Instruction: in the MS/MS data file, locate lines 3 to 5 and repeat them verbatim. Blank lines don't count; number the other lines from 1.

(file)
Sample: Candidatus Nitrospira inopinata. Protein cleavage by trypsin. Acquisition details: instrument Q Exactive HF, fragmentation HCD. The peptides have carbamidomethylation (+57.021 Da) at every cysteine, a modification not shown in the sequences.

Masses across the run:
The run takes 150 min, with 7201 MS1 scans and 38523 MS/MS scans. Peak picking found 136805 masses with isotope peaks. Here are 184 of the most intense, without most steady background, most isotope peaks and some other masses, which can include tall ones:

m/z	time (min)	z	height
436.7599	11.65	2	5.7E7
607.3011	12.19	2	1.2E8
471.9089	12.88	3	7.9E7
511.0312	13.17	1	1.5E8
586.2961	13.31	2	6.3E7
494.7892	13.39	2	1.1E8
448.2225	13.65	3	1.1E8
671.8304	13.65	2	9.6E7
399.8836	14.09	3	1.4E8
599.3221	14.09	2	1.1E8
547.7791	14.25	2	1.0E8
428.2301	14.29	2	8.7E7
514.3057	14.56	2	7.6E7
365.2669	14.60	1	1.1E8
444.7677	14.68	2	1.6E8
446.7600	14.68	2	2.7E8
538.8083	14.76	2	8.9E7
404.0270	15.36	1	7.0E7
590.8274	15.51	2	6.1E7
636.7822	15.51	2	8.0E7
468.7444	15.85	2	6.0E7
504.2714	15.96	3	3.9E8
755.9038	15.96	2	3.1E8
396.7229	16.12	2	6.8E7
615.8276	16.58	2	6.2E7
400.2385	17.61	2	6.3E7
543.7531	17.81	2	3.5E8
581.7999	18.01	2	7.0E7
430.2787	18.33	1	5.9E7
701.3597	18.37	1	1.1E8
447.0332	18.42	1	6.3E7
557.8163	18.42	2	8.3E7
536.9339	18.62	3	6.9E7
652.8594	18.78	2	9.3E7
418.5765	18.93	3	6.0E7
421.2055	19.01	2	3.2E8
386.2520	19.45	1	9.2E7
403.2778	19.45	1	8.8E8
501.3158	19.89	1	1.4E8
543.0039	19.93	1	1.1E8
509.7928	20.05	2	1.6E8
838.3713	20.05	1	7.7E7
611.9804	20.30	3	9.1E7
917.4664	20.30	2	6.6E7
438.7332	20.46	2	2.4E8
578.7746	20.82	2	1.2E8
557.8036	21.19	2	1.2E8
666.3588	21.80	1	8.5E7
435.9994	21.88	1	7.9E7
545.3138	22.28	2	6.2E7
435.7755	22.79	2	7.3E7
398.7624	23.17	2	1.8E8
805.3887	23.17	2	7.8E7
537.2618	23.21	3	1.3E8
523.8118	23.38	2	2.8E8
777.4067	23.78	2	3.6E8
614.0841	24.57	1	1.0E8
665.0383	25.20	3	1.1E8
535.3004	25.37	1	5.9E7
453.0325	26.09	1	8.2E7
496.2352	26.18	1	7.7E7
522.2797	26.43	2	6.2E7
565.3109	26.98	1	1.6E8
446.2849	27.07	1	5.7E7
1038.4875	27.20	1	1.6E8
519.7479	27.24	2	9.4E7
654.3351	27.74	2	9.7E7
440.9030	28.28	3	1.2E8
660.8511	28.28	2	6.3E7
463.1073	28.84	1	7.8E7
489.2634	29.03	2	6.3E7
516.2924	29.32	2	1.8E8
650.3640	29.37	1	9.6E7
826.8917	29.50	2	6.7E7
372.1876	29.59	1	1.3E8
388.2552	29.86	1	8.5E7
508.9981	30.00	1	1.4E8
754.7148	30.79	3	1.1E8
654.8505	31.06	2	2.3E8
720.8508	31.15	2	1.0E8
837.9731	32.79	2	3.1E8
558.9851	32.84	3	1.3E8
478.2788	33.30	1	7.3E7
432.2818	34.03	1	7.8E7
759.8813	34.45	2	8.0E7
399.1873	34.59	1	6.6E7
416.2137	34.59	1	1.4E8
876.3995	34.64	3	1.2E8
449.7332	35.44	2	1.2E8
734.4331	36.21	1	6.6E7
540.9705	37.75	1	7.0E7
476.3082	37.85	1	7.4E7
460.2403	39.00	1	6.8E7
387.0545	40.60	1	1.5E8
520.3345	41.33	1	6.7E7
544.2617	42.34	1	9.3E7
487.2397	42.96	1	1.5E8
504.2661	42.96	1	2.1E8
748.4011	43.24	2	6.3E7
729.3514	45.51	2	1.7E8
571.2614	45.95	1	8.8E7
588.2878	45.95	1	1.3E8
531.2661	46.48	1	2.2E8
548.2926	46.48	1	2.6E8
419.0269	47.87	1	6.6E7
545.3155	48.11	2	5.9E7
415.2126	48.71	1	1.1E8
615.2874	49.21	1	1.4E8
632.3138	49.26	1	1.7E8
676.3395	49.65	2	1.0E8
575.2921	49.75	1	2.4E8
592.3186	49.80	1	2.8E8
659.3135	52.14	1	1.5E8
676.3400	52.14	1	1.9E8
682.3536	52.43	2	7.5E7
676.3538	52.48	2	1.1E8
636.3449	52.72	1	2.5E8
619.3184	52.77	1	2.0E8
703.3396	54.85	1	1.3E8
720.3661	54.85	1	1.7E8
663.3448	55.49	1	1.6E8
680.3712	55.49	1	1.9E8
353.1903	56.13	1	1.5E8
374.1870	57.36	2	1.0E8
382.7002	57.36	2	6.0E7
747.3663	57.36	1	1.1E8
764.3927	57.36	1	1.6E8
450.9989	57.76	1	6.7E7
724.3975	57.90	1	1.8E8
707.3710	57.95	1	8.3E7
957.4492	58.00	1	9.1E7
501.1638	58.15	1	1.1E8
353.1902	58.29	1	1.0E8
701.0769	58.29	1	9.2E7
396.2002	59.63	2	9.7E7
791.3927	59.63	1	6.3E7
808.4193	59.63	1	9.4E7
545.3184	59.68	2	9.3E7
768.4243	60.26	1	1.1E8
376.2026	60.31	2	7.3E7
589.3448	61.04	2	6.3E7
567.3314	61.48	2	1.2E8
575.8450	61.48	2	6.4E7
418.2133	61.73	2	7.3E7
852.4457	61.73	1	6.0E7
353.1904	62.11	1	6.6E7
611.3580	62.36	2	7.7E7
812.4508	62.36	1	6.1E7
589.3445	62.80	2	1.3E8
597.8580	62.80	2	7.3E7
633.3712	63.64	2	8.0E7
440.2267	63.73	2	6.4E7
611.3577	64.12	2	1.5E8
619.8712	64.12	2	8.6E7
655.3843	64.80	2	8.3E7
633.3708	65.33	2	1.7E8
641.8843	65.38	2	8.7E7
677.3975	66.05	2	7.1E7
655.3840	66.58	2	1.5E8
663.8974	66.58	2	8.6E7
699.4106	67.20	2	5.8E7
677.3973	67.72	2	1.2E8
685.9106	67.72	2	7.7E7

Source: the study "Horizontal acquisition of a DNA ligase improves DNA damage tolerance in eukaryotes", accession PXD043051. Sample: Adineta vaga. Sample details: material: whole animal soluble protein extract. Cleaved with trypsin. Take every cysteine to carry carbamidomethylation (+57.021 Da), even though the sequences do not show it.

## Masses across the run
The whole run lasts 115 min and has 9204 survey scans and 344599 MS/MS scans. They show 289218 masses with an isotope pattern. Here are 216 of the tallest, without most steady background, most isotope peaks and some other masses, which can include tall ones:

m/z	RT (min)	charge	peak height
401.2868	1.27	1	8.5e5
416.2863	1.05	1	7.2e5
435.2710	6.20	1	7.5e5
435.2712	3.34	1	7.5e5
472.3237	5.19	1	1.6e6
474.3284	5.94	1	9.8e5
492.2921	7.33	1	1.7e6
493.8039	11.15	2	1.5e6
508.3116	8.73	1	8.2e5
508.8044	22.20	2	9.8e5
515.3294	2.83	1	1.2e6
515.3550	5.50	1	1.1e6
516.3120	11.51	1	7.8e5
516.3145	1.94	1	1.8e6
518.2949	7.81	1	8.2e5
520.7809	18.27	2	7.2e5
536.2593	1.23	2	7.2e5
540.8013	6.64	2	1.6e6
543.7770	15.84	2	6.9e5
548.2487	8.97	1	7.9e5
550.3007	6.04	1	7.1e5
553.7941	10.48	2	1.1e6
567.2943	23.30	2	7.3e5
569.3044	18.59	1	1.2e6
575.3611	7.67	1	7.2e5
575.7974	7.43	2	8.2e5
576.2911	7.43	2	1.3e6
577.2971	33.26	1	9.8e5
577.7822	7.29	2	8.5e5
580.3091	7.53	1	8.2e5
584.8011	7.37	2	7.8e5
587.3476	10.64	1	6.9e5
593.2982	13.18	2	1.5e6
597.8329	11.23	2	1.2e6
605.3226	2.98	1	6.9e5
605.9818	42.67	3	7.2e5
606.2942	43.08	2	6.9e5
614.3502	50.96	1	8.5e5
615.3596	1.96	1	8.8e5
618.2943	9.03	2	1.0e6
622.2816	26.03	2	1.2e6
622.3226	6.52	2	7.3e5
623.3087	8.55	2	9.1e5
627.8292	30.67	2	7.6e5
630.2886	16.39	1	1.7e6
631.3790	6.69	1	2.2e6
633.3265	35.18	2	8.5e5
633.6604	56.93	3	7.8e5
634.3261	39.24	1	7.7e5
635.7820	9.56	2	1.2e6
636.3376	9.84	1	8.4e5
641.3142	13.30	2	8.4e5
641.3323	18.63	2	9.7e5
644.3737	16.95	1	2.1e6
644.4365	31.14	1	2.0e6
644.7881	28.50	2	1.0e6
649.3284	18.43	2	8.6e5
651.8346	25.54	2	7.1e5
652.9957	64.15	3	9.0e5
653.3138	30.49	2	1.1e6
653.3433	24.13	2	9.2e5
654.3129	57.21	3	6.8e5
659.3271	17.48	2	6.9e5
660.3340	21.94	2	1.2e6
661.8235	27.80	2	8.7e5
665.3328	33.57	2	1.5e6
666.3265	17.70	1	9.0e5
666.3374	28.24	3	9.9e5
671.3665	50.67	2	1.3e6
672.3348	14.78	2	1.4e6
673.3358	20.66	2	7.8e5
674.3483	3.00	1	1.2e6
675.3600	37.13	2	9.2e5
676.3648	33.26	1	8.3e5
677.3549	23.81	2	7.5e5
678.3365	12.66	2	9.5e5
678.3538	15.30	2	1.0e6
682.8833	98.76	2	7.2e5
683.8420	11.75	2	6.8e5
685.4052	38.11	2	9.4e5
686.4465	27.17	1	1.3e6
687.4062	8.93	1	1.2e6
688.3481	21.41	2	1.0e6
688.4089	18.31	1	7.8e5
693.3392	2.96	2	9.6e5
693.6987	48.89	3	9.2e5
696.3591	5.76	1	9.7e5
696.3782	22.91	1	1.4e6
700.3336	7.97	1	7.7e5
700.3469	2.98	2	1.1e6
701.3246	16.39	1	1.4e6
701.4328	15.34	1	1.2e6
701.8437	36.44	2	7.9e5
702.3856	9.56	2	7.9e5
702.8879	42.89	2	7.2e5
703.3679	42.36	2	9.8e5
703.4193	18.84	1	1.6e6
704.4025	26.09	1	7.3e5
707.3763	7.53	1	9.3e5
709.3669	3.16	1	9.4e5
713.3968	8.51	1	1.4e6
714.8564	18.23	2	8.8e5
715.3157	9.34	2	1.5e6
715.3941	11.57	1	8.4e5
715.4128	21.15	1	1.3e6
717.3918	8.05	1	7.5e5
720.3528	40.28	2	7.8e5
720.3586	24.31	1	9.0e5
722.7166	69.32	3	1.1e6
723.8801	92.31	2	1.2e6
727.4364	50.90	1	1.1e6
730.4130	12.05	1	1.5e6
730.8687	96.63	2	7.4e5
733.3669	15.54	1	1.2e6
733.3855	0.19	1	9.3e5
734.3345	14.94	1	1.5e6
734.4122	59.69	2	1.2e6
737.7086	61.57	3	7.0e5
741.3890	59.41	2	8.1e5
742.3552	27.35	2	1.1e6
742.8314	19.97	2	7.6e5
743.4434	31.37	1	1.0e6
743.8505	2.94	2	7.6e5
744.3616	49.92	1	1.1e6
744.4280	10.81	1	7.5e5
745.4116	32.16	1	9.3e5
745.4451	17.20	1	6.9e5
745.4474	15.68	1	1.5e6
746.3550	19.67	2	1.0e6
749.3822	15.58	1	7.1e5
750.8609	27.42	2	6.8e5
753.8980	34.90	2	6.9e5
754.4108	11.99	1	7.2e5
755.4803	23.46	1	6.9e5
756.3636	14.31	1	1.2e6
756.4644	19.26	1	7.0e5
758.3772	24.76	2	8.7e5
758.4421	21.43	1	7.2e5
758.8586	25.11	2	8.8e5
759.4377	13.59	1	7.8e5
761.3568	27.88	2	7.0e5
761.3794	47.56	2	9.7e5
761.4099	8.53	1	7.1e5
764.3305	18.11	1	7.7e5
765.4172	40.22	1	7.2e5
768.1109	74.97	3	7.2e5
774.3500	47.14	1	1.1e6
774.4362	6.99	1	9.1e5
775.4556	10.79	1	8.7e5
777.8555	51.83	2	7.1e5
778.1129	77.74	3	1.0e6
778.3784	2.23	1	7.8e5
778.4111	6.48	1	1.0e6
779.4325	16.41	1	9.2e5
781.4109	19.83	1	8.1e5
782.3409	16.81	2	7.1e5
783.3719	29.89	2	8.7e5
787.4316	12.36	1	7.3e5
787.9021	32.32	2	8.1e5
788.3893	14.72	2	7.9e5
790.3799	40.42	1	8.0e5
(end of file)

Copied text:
The run takes 150 min, with 7201 MS1 scans and 38523 MS/MS scans. Peak picking found 136805 masses with isotope peaks. Here are 184 of the most intense, without most steady background, most isotope peaks and some other masses, which can include tall ones:

m/z	time (min)	z	height
436.7599	11.65	2	5.7E7